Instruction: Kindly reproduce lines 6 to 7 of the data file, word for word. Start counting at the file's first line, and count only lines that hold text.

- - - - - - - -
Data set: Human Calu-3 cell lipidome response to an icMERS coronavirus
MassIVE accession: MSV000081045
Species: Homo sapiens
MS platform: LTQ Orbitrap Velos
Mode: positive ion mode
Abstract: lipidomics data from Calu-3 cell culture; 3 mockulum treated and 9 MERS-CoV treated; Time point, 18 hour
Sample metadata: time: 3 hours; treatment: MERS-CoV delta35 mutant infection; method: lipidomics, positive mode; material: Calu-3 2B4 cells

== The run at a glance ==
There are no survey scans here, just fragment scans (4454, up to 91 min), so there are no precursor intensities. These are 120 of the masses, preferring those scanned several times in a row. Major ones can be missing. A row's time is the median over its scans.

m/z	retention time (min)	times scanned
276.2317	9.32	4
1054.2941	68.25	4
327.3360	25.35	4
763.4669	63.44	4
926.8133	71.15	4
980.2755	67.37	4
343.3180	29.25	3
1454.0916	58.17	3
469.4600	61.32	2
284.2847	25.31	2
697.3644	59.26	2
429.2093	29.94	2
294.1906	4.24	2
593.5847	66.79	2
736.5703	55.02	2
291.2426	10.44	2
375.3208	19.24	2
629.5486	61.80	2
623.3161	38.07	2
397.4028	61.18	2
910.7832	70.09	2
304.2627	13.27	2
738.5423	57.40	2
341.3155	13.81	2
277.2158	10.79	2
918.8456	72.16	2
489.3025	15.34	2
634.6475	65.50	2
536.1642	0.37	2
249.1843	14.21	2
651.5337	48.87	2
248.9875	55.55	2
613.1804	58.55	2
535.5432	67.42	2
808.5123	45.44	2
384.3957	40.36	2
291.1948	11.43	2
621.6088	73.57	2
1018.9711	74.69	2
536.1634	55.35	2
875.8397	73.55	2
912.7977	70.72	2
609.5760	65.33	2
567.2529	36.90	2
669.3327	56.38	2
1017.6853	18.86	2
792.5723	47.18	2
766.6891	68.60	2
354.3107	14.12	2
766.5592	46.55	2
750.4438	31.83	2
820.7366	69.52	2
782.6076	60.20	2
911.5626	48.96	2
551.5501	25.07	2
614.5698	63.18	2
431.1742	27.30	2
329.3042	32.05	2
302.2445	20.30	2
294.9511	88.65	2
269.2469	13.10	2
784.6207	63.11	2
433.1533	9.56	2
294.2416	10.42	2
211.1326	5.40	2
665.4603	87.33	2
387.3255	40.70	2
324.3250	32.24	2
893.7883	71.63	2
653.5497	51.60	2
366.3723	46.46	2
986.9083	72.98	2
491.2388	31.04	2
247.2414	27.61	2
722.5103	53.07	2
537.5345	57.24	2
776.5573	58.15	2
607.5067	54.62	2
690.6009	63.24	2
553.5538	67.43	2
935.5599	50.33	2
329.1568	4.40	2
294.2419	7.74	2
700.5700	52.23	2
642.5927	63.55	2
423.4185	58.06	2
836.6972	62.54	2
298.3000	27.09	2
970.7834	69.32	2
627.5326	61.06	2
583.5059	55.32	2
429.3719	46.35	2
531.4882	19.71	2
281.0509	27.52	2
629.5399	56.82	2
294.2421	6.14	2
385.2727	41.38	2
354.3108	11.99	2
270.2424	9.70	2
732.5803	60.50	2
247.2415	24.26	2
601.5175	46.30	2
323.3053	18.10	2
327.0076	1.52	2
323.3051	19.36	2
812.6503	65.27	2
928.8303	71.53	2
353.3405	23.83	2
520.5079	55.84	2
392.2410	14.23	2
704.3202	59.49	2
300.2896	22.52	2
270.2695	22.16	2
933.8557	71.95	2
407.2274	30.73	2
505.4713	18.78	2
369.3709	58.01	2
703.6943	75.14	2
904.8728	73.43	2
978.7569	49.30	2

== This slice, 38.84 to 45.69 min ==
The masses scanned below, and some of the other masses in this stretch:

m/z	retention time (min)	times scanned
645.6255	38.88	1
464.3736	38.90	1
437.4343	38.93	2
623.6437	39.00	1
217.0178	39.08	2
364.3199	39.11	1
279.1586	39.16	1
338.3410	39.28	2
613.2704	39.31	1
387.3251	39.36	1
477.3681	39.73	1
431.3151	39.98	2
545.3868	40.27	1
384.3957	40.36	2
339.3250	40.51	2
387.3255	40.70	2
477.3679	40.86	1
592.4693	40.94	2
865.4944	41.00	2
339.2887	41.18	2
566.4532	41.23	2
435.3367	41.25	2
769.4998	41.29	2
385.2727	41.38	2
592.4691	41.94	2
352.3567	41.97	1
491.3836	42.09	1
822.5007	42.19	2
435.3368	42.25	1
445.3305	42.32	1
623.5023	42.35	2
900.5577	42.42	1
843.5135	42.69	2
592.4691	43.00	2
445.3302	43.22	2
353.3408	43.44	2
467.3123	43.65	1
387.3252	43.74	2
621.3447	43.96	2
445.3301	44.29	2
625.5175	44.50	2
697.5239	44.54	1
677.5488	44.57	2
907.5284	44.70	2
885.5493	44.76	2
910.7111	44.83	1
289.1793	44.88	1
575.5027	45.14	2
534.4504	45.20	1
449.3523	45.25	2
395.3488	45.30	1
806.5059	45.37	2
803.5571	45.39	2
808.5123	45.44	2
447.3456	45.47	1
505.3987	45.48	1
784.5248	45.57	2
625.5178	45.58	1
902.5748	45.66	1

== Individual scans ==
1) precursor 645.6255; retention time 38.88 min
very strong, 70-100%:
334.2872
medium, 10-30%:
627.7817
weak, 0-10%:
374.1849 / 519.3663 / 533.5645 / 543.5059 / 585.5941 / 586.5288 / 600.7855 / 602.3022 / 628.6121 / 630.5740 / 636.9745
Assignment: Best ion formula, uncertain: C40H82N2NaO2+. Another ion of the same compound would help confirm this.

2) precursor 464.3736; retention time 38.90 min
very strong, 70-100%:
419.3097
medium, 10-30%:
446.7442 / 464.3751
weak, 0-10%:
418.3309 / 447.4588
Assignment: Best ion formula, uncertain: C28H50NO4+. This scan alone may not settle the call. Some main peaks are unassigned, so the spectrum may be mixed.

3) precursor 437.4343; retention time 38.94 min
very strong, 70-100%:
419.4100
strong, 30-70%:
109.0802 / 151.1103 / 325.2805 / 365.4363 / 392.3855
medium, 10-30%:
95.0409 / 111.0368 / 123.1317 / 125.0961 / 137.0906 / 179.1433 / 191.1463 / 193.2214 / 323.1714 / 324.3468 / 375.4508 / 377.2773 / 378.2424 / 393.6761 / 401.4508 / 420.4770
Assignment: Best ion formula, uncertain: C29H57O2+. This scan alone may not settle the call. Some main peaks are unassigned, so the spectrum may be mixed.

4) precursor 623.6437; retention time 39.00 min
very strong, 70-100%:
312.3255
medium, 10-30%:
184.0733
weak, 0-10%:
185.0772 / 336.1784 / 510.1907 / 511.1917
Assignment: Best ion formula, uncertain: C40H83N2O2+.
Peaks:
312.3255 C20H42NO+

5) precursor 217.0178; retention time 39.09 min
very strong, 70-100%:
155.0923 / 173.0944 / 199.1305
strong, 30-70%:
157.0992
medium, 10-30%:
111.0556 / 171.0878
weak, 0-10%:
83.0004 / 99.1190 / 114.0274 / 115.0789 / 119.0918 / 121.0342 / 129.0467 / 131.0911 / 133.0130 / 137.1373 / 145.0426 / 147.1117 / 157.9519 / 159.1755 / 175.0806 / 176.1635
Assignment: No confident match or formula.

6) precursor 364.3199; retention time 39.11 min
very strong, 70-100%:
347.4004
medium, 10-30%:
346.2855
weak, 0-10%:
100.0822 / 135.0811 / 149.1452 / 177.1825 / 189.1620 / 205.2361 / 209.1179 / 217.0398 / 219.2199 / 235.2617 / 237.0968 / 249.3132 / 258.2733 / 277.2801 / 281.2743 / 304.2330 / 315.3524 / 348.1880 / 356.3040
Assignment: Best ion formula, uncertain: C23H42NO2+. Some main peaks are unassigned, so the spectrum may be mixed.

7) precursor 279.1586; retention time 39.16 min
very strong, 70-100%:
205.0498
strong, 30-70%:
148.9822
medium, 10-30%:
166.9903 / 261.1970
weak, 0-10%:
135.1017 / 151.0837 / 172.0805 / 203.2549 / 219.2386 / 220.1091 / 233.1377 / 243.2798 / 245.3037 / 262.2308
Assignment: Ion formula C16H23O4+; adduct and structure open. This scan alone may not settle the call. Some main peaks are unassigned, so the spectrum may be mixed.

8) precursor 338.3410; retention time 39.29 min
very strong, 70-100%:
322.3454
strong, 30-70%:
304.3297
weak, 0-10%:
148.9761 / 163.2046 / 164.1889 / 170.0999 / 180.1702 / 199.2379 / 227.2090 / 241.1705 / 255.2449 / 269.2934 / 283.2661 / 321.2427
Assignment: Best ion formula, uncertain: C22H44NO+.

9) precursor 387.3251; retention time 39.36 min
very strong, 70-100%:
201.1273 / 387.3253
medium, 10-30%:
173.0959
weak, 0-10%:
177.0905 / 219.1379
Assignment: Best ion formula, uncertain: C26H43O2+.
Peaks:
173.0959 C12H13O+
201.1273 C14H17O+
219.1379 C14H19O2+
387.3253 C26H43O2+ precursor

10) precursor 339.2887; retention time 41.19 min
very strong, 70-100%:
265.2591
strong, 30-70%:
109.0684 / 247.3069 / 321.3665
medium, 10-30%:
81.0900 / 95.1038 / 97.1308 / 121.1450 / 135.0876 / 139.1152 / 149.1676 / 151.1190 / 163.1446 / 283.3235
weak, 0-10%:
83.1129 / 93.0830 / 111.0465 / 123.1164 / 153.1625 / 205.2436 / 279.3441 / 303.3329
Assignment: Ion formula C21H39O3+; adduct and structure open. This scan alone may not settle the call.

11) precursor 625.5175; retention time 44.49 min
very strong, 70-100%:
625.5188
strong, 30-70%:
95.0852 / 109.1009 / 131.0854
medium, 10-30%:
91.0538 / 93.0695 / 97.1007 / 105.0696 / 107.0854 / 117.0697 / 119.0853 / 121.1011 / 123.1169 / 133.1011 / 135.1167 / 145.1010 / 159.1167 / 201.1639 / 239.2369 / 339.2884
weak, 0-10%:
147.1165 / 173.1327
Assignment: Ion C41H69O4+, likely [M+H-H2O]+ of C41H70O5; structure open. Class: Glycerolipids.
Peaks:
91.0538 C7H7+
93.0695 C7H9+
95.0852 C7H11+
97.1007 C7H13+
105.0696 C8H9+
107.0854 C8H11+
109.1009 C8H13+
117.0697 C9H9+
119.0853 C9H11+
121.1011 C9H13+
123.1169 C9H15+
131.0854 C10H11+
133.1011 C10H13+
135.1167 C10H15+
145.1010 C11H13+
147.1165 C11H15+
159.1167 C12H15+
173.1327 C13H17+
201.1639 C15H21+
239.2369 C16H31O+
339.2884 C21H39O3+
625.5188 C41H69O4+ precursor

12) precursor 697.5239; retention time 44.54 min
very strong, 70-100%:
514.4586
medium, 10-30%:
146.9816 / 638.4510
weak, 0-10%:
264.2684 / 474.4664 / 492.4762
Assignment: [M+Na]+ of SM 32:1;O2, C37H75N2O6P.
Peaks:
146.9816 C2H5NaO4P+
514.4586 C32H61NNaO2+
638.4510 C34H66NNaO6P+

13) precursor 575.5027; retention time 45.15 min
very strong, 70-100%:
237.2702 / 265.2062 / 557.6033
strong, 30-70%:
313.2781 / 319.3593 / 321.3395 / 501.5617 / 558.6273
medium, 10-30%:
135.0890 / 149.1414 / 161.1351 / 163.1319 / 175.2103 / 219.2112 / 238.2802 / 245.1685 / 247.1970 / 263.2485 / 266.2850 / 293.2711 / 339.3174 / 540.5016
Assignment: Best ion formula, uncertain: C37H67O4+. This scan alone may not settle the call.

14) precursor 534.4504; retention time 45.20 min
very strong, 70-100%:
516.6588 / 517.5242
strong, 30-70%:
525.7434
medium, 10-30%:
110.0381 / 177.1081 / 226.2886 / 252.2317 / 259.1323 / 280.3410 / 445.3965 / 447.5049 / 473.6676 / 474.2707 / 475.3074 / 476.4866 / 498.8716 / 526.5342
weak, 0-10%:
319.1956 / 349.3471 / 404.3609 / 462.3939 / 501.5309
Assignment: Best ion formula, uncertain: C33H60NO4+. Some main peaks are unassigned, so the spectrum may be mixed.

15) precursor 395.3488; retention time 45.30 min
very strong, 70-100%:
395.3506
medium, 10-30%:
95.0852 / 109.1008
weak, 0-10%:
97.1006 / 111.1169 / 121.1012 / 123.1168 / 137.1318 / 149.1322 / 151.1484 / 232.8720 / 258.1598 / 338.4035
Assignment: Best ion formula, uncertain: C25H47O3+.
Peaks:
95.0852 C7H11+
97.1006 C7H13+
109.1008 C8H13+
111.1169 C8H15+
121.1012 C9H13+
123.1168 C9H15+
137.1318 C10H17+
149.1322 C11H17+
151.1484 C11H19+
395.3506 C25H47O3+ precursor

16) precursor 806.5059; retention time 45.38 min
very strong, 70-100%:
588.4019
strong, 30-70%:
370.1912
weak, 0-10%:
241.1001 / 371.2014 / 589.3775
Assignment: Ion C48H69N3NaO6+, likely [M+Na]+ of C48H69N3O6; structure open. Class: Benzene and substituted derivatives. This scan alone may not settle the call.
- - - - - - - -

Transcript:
Abstract: lipidomics data from Calu-3 cell culture; 3 mockulum treated and 9 MERS-CoV treated; Time point, 18 hour
Sample metadata: time: 3 hours; treatment: MERS-CoV delta35 mutant infection; method: lipidomics, positive mode; material: Calu-3 2B4 cells